The Remote Working Bill was published in January 2022. This arises from the publication in January 2021 of National Remote Work Strategy.
The law, when it is enacted, proposes to do a few things:
- Oblige the employer to have a remote work policy
- Permit employees to request to work remotely
- To have a consultation once the request is made
- To provide a reason in writing if the request is denied
- To allow the Workplace Relations Commission to grant redress in certain circumstances of the law being breached
Legal experts have raised some reasonable questions and areas which may require further thought and clarification.
The first such are the definition of an employer in the bill as it may exclude certain types of non-typical workers such as agency and temporary workers.
Secondly, the employee must provide a ‘self-assessment’ as part of the request. This will involve providing five pieces of information including
- An assessment of data protection and confidentiality
- Ergonomic suitability of the workspace
- The date of the most recent request to work remotely
- The proposed remote working location
- The proposed start date and number of working days
Thirdly, the employee must have six months continuous service and will have to wait 12 months before submitting a further request.
Fourthly, the employer can deem a request withdrawn if the employee fails to provide additional documentation requested by the employer or fails to meet the employer to discuss the request.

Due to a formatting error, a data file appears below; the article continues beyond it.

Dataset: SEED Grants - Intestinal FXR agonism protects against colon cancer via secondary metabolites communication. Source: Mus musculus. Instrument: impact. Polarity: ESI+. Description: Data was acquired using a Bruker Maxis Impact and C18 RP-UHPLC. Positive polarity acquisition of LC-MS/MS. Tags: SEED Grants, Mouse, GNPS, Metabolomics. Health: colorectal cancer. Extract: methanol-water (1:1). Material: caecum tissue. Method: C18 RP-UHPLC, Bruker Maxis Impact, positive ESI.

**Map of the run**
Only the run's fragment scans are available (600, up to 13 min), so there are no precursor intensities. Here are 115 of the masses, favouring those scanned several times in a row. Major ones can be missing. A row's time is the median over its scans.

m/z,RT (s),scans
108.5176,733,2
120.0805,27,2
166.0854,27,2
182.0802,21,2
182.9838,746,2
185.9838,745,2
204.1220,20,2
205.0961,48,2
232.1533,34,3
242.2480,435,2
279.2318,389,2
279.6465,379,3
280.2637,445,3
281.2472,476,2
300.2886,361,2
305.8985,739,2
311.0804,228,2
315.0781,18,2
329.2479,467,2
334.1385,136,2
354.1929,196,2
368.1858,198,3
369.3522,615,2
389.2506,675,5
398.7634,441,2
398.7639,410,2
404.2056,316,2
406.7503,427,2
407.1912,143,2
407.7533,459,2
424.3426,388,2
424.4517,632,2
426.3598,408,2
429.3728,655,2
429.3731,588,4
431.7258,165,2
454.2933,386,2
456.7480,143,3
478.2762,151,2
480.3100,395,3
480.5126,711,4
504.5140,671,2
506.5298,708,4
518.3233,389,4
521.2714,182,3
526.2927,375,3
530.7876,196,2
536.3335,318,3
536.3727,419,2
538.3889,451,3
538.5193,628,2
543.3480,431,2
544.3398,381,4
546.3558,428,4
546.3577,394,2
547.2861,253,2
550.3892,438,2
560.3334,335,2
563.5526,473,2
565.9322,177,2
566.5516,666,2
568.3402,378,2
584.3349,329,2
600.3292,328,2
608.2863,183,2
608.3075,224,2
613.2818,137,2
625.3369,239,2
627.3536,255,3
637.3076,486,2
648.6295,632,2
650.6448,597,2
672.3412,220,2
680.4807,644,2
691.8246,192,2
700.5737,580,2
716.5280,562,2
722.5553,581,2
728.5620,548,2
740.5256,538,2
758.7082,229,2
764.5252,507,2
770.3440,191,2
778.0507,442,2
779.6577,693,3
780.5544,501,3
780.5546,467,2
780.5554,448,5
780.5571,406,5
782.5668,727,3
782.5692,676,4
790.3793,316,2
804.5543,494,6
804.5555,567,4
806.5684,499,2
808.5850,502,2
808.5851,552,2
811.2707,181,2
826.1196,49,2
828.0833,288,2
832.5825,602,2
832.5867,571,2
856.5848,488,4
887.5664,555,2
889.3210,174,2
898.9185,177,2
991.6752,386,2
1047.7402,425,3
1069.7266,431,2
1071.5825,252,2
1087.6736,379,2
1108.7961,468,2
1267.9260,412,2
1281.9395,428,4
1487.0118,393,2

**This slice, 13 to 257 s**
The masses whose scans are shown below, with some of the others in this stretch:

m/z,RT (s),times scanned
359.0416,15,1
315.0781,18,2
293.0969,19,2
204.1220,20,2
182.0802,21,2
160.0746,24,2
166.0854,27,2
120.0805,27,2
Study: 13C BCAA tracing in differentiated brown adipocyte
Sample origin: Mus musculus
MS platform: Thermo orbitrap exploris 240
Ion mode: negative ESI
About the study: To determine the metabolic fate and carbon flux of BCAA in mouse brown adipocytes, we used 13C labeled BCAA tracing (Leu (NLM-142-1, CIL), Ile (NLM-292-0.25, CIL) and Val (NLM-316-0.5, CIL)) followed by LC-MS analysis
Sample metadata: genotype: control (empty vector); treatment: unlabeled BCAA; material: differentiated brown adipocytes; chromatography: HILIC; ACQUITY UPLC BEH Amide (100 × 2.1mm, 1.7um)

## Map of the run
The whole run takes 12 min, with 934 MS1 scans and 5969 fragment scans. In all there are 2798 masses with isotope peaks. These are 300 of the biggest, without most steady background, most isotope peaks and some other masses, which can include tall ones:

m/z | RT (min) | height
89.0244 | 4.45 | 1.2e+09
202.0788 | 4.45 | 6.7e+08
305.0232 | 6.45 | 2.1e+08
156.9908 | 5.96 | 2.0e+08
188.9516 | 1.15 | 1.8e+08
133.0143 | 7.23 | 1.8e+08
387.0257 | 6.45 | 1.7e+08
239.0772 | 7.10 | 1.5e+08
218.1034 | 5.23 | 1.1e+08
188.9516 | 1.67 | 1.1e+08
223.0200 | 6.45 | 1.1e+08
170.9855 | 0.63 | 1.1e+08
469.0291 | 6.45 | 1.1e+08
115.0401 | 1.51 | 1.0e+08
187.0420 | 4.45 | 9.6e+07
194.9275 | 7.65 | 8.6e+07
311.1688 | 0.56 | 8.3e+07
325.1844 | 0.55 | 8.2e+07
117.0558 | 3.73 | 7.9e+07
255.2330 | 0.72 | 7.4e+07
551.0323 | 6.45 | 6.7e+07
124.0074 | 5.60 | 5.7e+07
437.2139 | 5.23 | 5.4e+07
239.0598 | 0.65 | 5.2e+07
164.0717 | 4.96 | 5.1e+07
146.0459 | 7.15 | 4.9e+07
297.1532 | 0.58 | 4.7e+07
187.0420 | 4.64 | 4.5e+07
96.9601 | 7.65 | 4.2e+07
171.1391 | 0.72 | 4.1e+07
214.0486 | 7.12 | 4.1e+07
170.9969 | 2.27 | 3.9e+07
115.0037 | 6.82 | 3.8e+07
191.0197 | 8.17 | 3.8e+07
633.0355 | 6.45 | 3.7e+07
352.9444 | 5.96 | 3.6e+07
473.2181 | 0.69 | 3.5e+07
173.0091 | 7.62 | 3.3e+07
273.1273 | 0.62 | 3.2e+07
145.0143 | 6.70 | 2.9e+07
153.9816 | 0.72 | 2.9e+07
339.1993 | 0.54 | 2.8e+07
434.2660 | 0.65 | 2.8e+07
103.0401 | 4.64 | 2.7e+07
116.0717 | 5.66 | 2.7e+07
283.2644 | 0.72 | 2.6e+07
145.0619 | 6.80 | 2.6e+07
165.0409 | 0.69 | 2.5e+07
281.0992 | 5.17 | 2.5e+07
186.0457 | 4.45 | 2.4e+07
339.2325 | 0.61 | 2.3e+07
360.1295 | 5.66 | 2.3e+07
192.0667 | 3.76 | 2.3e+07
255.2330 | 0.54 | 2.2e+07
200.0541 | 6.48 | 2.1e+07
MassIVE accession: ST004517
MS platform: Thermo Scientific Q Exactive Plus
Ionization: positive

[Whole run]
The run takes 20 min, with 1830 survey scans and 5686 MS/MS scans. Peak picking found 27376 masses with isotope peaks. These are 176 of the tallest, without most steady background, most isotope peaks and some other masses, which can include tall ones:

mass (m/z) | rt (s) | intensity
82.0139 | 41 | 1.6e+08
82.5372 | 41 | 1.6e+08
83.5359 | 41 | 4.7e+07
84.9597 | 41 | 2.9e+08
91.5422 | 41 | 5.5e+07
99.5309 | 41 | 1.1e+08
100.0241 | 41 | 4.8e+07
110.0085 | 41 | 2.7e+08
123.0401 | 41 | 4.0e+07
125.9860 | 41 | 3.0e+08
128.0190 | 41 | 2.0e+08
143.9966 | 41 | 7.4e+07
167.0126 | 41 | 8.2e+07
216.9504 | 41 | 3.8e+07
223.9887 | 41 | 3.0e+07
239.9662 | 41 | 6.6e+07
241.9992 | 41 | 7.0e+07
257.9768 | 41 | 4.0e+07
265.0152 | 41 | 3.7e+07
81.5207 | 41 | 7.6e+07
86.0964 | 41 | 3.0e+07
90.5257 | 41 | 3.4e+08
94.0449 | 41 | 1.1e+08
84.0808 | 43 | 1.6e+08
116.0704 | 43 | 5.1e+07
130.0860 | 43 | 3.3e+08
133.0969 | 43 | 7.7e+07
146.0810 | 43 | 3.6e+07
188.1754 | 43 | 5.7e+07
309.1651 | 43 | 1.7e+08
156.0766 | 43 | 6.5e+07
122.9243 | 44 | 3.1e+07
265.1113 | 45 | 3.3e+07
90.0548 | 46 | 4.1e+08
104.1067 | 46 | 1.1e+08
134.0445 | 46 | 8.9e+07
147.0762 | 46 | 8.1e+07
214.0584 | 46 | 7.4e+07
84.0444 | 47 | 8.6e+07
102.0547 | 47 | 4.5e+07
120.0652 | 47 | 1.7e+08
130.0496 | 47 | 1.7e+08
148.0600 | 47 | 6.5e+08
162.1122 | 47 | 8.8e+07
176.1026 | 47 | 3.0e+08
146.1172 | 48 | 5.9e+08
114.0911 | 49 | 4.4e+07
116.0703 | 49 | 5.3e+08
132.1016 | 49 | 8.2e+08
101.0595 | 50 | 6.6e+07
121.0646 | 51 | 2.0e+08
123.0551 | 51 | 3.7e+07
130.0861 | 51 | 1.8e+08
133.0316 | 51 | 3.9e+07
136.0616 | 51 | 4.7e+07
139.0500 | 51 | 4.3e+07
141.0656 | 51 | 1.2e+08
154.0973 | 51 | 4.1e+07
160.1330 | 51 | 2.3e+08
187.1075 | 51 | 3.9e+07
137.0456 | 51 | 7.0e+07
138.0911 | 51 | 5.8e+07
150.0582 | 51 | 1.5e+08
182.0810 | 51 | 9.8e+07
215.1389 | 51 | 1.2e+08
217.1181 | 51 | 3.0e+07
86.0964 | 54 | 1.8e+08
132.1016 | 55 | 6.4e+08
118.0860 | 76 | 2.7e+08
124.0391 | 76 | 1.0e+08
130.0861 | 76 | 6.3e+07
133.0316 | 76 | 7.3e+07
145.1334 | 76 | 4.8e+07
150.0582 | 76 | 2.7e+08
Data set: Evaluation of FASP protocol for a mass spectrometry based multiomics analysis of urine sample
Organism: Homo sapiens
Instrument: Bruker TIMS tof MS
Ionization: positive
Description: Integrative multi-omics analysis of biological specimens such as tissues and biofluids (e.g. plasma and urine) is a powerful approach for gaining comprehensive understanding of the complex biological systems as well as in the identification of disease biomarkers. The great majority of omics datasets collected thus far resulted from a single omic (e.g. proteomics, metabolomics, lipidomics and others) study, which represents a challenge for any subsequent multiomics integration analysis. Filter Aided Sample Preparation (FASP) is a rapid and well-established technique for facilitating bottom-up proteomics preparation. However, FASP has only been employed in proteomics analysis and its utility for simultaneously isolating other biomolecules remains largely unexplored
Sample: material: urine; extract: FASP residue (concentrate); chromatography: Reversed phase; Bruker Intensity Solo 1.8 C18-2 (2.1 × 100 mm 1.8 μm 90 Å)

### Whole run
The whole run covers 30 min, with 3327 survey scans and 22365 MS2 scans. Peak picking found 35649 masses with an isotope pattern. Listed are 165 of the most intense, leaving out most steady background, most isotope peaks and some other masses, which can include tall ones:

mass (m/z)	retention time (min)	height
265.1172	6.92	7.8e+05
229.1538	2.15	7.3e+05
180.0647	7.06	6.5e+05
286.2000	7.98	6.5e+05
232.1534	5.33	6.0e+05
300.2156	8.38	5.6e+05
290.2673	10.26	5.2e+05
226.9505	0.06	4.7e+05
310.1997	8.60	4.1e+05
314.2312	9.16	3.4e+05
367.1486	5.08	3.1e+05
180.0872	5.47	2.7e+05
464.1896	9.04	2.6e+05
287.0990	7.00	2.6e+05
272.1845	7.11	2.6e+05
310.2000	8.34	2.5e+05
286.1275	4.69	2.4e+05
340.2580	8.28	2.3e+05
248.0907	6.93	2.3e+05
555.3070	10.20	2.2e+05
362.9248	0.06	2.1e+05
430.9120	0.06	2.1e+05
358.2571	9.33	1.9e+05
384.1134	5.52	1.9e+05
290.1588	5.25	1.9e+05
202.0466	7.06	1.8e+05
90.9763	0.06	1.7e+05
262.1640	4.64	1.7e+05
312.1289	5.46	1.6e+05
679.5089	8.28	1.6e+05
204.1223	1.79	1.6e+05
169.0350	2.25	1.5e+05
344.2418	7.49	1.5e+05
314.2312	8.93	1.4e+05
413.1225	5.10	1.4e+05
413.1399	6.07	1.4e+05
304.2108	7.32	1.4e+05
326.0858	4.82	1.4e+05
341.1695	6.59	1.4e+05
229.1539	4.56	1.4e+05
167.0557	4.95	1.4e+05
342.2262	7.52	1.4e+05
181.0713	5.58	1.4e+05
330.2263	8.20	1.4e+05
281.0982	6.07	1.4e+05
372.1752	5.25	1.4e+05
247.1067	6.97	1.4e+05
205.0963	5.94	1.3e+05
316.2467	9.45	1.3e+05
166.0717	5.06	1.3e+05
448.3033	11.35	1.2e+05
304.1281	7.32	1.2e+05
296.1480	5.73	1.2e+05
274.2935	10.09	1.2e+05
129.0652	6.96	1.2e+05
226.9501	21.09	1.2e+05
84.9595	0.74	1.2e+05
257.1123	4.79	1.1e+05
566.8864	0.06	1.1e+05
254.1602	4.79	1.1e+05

Fifthly, head 12 of the bill provides thirteen grounds for refusing the request. These are described as ‘business grounds’ and may include, but are not limited to, the following:
(a) The Nature of the work not allowing for the work to be done remotely
(b) Cannot reorganise work among existing staff
I Potential Negative impact on quality of business product or service
(d) Potential Negative impact on performance of employee or other employees
I Burden of Additional Costs, taking into account the financial and other costs entailed and the scale and financial resources of the employer’s business
(f) Concerns for the protection of business confidentiality or intellectual property
(g) Concerns for the suitability of the proposed workspace on health and safety grounds
(h) Concerns for the suitability of the proposed workspace on data protection grounds
(i) Concerns for the internet connectivity of the proposed remote working location.
(j) Concerns for the commute between the proposed remote working location and employer’s onsite location
(k) The proposed remote working arrangement conflicts with the provisions of an applicable collective agreement
(l) Planned structural changes would render any of (a) to (k) applicable
(m) Employee is the subject of ongoing or recently concluded formal disciplinary process
If you read through the 13 business grounds set out above, you will see there is a large deal of power remaining with the employer in turning down a remote working request.
Finally, the Workplace Relations Commission (WRC) will be able to award up to four weeks’ pay in respect of a successful complaint from the employee to the WRC. The grounds on which complaints may arise are set out in Head 13 and concern breaches of the procedure set out in the bill/act.
However, there does not seem to be any penalty if the employer fails to introduce a remote working policy or fails to consult with the employee, even though both of these are requirements of the bill.
The proposed law in this area appears to be of limited benefit, although this remains to be seen. It seems that there are so many ways by which the employer can simply refuse the request that it may be of little practical effect if the employer is set against it.
On the other hand, there may be employers who will take a view more in keeping with the purpose of the proposes legislation and genuinely give serious consideration to remote working requests.
Let’s wait and see.